From: dblack / superlink.net
Subject: Re: Newbie Q: Data encapsulation with Ruby
Date: Sun, 17 Aug 2003 01:28:22 +0900

Hi David,



> Hi --
> 
> On Sun, 17 Aug 2003, Mauricio [iso-8859-1] Fern?ndez wrote:
> 
> > On Sun, Aug 17, 2003 at 01:02:45AM +0900, Dan Doel wrote:
> > >
> > > P.S.: It's also the case that people can add methods to your class to
> > > access private data
> > > you don't want them to. That's just a part of ruby.  I believe the
> > > #freeze method prevents
> > > that, though.
> >
> > They can also use instance_eval, or add singleton methods to the object.
> > Now, if you cannot trust the people you're working with not to break
> > your design you're screwed, no matter the language or the technology.
> 
> The one sort of "innocent" area where the Ruby attribute conventions
> can also cause breakage is in the return values of reader methods --
> those values being, of course, references:
> 
>   class C
>     attr_accessor :s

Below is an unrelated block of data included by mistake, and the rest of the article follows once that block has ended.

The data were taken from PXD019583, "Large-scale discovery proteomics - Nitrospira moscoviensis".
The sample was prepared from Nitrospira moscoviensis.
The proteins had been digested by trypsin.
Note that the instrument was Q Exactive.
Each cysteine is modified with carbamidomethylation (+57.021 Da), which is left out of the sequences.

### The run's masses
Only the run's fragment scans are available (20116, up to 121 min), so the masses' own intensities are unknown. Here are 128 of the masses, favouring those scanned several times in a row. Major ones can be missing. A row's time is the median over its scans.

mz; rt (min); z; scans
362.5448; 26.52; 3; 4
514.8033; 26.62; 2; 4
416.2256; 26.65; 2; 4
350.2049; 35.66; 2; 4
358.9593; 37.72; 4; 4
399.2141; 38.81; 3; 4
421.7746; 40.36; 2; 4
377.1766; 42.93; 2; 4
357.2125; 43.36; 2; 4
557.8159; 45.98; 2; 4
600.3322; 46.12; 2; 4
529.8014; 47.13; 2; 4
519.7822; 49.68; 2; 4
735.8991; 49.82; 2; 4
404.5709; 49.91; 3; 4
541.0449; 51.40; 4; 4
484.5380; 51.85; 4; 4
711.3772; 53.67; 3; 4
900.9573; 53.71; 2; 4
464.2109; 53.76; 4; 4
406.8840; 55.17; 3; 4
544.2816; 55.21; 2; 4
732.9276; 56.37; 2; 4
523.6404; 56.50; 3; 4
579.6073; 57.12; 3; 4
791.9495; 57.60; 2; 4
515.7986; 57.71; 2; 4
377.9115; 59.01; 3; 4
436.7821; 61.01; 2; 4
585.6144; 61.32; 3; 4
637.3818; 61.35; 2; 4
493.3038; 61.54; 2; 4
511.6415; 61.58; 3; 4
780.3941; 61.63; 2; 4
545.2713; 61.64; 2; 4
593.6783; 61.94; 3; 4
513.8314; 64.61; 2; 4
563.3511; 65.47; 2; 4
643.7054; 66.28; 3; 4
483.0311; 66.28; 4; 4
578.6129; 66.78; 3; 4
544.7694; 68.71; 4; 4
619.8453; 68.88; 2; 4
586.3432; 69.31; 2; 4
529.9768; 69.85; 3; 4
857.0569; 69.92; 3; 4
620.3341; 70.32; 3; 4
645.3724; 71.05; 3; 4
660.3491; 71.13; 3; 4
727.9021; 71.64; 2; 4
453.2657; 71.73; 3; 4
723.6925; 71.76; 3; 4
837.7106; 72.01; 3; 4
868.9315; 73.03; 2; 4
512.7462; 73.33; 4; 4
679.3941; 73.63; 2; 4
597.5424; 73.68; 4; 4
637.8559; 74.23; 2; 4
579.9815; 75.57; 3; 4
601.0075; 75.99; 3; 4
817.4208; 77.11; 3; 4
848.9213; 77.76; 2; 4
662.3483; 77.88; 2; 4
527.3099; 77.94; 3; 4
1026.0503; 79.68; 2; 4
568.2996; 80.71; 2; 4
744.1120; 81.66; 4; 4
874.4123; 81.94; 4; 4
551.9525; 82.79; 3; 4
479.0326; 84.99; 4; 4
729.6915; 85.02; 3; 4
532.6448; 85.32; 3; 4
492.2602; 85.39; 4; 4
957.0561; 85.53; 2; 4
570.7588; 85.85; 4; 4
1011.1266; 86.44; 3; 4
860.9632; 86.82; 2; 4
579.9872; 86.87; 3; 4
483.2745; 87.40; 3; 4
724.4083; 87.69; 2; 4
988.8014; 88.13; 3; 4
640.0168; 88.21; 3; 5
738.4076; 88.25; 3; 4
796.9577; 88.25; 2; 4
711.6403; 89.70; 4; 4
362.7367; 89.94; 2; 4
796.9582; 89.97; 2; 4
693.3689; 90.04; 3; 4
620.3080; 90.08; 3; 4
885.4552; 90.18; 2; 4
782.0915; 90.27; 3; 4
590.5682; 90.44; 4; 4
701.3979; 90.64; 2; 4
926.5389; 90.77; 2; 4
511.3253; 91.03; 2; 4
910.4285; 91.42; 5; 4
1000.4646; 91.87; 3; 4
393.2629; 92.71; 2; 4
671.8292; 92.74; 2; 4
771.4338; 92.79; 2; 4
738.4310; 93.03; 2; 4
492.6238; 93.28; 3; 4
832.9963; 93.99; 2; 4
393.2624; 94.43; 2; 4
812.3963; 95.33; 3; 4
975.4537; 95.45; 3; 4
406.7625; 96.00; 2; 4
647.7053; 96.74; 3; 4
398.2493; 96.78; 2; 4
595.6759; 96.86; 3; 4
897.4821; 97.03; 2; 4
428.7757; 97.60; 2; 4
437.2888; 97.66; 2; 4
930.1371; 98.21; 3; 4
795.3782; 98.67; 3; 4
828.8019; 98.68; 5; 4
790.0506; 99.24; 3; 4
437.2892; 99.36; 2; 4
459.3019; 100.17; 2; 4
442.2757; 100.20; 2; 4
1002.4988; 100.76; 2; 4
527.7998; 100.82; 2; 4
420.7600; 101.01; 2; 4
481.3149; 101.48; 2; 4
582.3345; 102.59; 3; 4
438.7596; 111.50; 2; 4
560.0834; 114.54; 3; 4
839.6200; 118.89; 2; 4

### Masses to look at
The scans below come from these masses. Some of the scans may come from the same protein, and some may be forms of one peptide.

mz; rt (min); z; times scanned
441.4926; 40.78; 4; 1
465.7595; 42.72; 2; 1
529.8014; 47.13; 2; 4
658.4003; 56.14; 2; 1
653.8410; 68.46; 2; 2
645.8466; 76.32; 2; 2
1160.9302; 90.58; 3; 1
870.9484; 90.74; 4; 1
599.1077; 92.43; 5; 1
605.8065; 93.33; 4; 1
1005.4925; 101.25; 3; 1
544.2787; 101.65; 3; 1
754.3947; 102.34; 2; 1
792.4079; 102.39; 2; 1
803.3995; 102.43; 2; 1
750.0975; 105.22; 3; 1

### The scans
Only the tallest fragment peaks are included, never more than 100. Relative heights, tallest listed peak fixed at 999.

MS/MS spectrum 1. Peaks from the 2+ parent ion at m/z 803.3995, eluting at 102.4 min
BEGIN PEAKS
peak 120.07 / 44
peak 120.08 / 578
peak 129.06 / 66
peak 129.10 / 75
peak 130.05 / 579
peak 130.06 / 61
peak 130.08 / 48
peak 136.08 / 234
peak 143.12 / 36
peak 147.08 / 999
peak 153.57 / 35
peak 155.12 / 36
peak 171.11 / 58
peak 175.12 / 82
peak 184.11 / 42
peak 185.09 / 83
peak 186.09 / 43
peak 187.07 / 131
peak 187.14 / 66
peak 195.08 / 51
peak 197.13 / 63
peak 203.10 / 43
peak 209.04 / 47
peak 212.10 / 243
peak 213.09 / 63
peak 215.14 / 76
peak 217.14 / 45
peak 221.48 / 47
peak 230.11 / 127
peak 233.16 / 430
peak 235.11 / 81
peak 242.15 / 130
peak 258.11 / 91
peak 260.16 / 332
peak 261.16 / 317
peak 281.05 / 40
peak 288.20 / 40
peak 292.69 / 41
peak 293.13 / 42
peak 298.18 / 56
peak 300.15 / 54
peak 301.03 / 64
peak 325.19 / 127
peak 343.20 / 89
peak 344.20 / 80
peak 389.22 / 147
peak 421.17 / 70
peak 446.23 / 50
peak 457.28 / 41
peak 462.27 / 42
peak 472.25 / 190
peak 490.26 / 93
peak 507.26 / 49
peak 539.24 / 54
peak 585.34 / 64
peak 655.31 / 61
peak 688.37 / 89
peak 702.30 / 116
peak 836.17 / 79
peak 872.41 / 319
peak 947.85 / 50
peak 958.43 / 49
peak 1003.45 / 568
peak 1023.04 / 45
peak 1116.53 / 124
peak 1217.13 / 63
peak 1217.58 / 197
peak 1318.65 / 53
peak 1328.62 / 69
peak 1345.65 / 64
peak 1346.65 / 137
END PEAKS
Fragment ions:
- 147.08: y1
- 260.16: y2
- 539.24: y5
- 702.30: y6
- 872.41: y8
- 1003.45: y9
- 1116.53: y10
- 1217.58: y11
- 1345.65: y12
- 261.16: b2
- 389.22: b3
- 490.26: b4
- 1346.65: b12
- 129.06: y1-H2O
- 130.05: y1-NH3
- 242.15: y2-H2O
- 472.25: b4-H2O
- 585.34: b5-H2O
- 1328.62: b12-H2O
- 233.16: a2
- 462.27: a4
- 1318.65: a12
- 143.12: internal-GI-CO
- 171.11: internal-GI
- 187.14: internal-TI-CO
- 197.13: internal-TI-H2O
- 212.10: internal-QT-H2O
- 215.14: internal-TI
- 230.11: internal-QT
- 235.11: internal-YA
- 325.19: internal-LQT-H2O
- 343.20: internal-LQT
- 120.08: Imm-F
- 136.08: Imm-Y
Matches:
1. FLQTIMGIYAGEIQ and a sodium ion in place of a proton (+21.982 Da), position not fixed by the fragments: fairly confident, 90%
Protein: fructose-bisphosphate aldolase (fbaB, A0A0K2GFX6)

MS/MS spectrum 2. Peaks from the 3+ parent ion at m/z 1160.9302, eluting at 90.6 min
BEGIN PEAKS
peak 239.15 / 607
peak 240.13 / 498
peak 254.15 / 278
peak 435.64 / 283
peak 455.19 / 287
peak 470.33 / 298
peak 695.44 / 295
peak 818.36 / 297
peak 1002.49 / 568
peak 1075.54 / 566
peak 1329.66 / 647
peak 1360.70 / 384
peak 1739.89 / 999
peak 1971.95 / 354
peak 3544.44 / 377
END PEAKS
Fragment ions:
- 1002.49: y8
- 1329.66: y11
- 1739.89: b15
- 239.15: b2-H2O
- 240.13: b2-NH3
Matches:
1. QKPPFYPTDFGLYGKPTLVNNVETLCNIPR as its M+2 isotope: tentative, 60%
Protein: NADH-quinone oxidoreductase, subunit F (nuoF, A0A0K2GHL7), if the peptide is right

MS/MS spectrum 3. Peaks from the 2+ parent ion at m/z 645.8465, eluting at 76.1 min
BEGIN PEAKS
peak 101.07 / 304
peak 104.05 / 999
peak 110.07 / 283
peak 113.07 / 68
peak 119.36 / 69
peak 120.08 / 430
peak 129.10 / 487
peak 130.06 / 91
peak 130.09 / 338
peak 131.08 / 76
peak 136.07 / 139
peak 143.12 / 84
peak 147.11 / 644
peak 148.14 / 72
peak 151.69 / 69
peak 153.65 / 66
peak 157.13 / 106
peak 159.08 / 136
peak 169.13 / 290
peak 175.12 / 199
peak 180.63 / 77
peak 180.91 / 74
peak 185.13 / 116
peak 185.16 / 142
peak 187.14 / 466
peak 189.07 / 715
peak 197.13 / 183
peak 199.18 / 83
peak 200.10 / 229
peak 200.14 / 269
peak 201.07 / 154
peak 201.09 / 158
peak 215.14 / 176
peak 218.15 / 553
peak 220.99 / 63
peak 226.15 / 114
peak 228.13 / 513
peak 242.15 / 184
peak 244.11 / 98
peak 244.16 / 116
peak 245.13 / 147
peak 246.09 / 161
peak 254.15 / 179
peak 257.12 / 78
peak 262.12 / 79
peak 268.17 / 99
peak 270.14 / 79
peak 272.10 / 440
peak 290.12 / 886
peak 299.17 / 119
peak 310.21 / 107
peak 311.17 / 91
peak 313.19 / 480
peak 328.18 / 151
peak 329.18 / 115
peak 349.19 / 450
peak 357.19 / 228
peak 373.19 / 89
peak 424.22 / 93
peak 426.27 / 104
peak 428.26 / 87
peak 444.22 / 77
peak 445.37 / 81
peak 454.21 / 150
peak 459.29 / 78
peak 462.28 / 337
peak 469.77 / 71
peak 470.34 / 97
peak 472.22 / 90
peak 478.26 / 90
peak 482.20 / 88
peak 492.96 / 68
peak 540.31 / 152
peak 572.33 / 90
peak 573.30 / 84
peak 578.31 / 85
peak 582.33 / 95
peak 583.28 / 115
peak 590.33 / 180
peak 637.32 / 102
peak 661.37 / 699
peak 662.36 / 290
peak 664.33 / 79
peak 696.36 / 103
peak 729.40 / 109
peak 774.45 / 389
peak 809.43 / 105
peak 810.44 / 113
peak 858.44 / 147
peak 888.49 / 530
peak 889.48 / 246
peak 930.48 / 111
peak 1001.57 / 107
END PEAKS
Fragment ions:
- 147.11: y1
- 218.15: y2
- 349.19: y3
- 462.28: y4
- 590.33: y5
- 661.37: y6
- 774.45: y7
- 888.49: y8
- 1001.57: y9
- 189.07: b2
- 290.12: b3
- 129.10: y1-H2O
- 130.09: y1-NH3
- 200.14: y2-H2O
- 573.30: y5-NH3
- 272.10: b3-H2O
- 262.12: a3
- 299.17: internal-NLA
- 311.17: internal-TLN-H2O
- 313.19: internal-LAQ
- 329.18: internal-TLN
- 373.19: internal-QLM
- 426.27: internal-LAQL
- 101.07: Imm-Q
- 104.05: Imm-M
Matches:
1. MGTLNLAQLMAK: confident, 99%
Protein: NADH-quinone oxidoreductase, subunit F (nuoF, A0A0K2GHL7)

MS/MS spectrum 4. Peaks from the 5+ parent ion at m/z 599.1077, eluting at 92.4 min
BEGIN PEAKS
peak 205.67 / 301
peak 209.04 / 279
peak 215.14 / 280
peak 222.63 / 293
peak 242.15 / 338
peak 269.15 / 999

>   end
> 
>   c = C.new
>   c.s = "hello"
>   s = c.s
>   s << " there"     # looks innocently local, but....
>   p c.s             # "hello there"
> 
> One can get around this with dup'ing and/or freeze'ing, but I think it
> may just be that the referential nature of Ruby variables and the
> concept of an object being in charge of its own state are somewhat
> in conflict.

  Ooopps.....the newbie's nightmare becomes reality.

  I tend to say, that this side effect is not what I would have
  exspected...

  My innocent (newbie) knowledge may be the reason for it... 


> (One can also get around this by not doing it, but for some reason it
> strikes me as something that could happen inadvertently.)
> 
> 
> David
> 
> -- 
> David Alan Black
> home: dblack / superlink.net
> work: blackdav / shu.edu
> Web:  http://pirate.shu.edu/~blackdav
> 

Keep Hacking!
Meino